Teenagers are impressionable, but Adam more than most. When he goes to visit his grandmother in the hospital for a final goodbye, she croaks her final words, a comment about his “long torso”, causing his torso to literally extend. It’s been this way all Adam’s life, whenever his body is mocked, it distorts to reflect the callous comments of relatives and the targeted vitriol of fellow teens. His physical transformations are in some ways the least of his worries as he tries to navigate teenage life in late 90s Quebec complete with an impossible crush, pool parties, summer jobs, and a bit of existential dread. In his feature debut, director Joël Vaudreuil crafts a heartfelt portrait of teenage life, as incisive of its cruelties as it is rich in wildly creative absurd visual humor. Loaded with the weight of hindsight, it’s a reflection that never fails to be as funny as it is ultimately sincere.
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Nicolas Moussette, Hristo Karastoyanov
When Adam Changes is the feature debut of Joël Vaudreuil. Joël’s short films include The Magnificent Life Underwater (2015), L’enfant aux six hot-dogs (2011) and La récréation du midi (2009). His film, The River’s Lazy Flow (2013), was featured in over one hundred festivals around the world, including the Annecy International Animation Festival and the Clermont-Ferrand International Short Film Festival. Joël’s work has been the subject of a retrospective at the Cinémathèque Québécoise in 2017 and another at the Carrousel international du film de Rimouski in 2021.
See more films in this series:
Wild Goat Surf
Scrounging and scheming her way through the summer, 12-year-old Goat talks a big game about becoming a world-class surfer... Despite having never actually surfed or even seen the ocean. A charming tale about trying to slip the shackles of circumstance.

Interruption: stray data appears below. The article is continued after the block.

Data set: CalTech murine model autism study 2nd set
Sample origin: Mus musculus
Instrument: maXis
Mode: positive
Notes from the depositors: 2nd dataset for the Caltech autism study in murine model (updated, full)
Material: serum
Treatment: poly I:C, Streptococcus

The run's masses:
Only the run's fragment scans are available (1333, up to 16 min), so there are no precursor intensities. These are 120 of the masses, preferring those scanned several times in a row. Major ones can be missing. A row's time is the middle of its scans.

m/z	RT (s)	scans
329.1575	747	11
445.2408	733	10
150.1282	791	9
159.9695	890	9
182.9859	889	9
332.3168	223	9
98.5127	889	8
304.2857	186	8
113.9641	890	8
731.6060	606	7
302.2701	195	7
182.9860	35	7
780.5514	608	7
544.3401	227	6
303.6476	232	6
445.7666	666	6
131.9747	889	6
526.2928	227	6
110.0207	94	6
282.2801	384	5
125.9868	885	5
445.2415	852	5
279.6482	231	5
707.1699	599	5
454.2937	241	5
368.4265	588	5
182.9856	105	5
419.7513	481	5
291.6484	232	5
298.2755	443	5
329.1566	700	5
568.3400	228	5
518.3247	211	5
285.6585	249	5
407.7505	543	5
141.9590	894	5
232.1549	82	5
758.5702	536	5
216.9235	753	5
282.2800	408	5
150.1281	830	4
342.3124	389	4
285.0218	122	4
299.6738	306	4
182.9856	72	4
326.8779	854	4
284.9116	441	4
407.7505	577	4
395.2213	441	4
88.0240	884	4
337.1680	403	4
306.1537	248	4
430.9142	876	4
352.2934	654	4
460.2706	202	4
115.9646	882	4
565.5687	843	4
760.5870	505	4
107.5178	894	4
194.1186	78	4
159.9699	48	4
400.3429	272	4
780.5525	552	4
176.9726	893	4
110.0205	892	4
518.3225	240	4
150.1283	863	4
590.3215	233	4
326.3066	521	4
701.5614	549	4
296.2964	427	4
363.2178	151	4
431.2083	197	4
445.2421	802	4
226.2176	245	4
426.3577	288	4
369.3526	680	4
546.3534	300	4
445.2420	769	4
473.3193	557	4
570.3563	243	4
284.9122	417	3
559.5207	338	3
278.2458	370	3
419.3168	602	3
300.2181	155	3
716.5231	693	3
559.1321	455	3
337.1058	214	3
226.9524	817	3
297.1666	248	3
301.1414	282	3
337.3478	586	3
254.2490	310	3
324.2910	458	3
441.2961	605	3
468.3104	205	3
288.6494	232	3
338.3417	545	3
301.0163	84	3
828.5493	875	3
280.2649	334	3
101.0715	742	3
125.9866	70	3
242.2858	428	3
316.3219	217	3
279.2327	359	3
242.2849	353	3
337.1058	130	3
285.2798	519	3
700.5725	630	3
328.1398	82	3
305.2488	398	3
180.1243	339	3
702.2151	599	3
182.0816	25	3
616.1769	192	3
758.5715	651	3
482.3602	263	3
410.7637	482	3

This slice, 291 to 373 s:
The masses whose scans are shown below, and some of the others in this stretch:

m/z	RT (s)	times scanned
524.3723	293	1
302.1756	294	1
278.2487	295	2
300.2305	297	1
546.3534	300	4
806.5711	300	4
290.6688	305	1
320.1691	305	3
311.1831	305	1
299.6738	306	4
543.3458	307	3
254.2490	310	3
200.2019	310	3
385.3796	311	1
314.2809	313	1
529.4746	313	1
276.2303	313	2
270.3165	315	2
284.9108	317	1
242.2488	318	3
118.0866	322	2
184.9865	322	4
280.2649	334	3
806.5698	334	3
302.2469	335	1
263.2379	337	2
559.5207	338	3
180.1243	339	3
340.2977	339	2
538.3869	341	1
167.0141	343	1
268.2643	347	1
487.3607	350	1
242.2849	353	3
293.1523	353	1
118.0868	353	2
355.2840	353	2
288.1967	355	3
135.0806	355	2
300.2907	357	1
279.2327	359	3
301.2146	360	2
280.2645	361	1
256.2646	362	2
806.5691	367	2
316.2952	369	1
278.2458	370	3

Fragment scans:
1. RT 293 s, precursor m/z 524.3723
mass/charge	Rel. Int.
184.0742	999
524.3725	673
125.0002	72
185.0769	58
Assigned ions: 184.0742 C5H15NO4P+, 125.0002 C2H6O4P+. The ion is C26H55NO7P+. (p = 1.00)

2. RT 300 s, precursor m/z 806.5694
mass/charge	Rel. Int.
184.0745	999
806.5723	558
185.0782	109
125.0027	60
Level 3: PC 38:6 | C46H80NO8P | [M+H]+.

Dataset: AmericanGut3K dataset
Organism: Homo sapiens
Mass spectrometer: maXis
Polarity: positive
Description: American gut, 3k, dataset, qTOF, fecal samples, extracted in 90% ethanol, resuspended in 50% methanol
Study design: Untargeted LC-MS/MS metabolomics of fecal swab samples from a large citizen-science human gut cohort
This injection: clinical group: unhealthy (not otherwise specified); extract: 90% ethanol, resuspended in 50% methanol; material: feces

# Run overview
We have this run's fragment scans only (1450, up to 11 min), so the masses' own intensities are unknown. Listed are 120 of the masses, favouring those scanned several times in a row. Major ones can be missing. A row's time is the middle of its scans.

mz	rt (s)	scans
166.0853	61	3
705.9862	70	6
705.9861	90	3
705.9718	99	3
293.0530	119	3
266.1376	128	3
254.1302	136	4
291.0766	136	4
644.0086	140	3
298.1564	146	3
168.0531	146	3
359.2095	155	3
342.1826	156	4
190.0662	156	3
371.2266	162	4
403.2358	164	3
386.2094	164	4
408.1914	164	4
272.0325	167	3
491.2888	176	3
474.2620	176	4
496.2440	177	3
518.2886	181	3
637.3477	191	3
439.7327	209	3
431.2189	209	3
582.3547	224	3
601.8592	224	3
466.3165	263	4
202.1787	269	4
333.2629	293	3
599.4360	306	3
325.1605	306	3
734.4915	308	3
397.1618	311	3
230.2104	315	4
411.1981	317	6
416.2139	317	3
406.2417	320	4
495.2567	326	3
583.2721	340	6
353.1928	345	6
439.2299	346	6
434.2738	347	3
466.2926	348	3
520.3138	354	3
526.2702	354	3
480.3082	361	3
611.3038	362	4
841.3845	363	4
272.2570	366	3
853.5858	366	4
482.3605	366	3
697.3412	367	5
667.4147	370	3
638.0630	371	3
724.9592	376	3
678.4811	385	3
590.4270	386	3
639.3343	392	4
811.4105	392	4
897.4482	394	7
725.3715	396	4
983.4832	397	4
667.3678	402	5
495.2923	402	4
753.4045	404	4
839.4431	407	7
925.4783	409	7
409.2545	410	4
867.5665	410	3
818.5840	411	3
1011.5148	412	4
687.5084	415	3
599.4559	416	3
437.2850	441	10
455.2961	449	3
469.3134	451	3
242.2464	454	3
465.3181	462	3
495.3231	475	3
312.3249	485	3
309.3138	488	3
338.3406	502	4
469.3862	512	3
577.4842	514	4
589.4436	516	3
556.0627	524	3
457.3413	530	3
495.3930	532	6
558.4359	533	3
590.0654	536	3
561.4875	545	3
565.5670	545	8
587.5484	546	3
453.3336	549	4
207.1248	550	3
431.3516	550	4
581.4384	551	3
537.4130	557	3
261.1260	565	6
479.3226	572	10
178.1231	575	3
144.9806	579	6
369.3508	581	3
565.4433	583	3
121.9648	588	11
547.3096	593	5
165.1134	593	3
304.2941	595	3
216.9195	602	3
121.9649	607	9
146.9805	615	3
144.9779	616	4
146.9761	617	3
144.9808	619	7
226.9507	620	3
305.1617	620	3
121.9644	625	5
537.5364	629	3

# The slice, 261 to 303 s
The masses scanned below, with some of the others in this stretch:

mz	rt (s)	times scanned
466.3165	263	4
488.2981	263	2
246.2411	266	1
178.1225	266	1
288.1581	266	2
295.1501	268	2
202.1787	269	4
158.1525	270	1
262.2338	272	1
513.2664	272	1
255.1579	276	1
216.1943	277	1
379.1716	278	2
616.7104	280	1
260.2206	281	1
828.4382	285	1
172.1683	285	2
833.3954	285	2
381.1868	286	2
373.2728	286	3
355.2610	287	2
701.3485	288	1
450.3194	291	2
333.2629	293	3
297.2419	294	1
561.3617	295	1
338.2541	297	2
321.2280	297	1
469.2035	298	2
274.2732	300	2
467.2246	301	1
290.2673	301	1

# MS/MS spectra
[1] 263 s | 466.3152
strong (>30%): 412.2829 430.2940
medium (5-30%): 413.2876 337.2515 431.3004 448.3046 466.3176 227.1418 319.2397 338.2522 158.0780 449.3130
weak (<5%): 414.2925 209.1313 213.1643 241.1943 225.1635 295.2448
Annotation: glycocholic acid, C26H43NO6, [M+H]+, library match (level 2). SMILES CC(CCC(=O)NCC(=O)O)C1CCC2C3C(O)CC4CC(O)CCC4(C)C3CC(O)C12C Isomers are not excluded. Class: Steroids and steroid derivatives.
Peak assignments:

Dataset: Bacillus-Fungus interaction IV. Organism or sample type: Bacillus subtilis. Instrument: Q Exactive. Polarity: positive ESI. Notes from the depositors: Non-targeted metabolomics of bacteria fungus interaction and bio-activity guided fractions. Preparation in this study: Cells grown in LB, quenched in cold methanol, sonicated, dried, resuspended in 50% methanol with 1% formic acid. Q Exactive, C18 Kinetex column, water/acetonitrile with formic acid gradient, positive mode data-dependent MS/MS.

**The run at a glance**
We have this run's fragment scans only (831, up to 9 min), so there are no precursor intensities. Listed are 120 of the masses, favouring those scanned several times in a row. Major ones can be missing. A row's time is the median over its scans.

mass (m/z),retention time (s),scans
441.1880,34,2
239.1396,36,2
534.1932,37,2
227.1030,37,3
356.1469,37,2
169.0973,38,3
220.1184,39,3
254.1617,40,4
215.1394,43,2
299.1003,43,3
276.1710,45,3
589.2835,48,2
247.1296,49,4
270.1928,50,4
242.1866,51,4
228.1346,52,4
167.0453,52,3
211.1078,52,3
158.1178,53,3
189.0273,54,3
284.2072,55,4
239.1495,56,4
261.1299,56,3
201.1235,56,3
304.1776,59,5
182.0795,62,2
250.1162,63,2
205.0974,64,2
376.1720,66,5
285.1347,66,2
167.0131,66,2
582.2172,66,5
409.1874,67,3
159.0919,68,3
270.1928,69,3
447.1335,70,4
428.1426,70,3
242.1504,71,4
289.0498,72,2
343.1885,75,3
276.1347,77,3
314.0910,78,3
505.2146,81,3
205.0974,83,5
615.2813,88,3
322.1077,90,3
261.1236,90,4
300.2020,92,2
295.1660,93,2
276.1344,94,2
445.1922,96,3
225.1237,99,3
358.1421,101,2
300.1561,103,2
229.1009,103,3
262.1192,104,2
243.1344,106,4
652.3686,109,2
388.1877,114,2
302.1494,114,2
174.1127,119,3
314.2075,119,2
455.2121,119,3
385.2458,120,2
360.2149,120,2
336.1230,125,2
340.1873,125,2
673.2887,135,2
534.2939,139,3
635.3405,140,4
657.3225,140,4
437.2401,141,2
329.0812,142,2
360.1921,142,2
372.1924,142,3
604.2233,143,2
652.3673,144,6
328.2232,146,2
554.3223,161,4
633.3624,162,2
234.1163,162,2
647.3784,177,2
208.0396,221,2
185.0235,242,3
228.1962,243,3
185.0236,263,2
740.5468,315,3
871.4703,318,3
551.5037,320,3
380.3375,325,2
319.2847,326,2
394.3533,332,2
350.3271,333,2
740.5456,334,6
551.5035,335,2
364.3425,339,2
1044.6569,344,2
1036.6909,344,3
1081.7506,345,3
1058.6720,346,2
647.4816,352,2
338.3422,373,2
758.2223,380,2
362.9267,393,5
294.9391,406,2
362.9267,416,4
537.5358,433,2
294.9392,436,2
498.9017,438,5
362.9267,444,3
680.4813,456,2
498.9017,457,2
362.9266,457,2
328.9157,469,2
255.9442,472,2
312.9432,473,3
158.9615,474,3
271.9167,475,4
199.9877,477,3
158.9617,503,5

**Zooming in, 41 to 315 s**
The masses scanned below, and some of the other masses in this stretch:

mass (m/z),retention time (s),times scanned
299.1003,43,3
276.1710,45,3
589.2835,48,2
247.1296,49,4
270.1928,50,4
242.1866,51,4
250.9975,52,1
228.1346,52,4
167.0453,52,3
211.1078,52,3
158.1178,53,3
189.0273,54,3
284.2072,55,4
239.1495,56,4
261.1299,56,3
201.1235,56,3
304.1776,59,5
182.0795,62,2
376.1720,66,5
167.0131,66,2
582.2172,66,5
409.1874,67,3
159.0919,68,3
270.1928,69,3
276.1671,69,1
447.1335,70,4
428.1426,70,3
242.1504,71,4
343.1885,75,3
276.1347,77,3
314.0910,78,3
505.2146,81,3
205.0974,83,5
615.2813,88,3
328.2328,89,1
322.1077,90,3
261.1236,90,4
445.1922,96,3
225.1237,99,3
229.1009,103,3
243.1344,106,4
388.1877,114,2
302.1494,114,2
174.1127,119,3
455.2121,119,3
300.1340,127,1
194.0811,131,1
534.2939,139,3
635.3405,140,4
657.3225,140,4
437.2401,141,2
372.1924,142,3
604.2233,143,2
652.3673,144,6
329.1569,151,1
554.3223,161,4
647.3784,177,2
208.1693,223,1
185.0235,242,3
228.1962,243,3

With their parents tending to their crumbling marriage, 11-year-old Stephanie is drawn to a pack of unruly teens, while six-year-old Emmy answers an eerie cave's siren call. A deftly orchestrated, deeply moving portrait of a family about to implode.
The summer before college, a city girl finds herself in Tofino, alienated by the local beach culture—that is, until she falls for the charming local lifeguard, which throws her carefully planned future into question.
I Don't Know Who You Are
A gay Toronto musician is sexually assaulted one night and is in a panicked race against time to pay for HIV-preventive PrEP treatment, all the while trying to navigate the legal system and deal with the emotional aftermath of the trauma.
16 and ready to lose her virginity, Lindy is distressed to learn she has a rare condition which means she will never conceive and penetrative sex will require intervention. McGlynn's raw, funny film resonates with debates around sex and gender conformity.
Interspersing interviews with archival footage, Union Street documents the history of Vancouver’s Hogan’s Alley, the formerly Black neighbourhood which was destroyed by the construction of the Georgia viaduct in the 1970s.
I Used to Be Funny
Sam Cowell (Rachel Sennott) used to spend her nights working the comedy clubs of Toronto and her days as an au pair for Brooke (Olga Petsa). Now Sam hides from the world, tormented by PTSD and grappling with the news of Brooke’s disappearance.
25 years after the success of the iconic film Smoke Signals, a disheveled former child actor decides to create a sequel to relive his fame. This mockumentary follows him on the chaotic uphill journey to do whatever it takes to make it big again.
Aitamaako'tamisskapi Natosi: Before the Sun
A thrilling portrait of a young Siksika woman as she trains for one of the most dangerous horse races in the world: on bareback. Logan Red Crow is an Indian Relay rider who vaults from horse to horse in exhilarating races. She is a champion in the making.
Les Filles du Roi
Corey Payette's rousing microbudget musical (adapted from the Urban Ink stage production he cowrote with Julie McIsaac) chronicles the friendship between a seventeenth century French woman and a Mohawk trader and his sister.
When Adam Changes
Most teenagers are impressionable, but Adam's body literally morphs in response to mockery. Called fat, his waist grows. But in some ways this is the least of his problems, in this delightfully absurd reflection on teen life in the 1990s.
Someone Lives Here
In the summer of 2021, Khaleel Seivwright, a carpenter, decided to build tiny homes for Toronto’s homeless population. Soon afterwards, the city closed him down. An important story for our times of housing insecurity.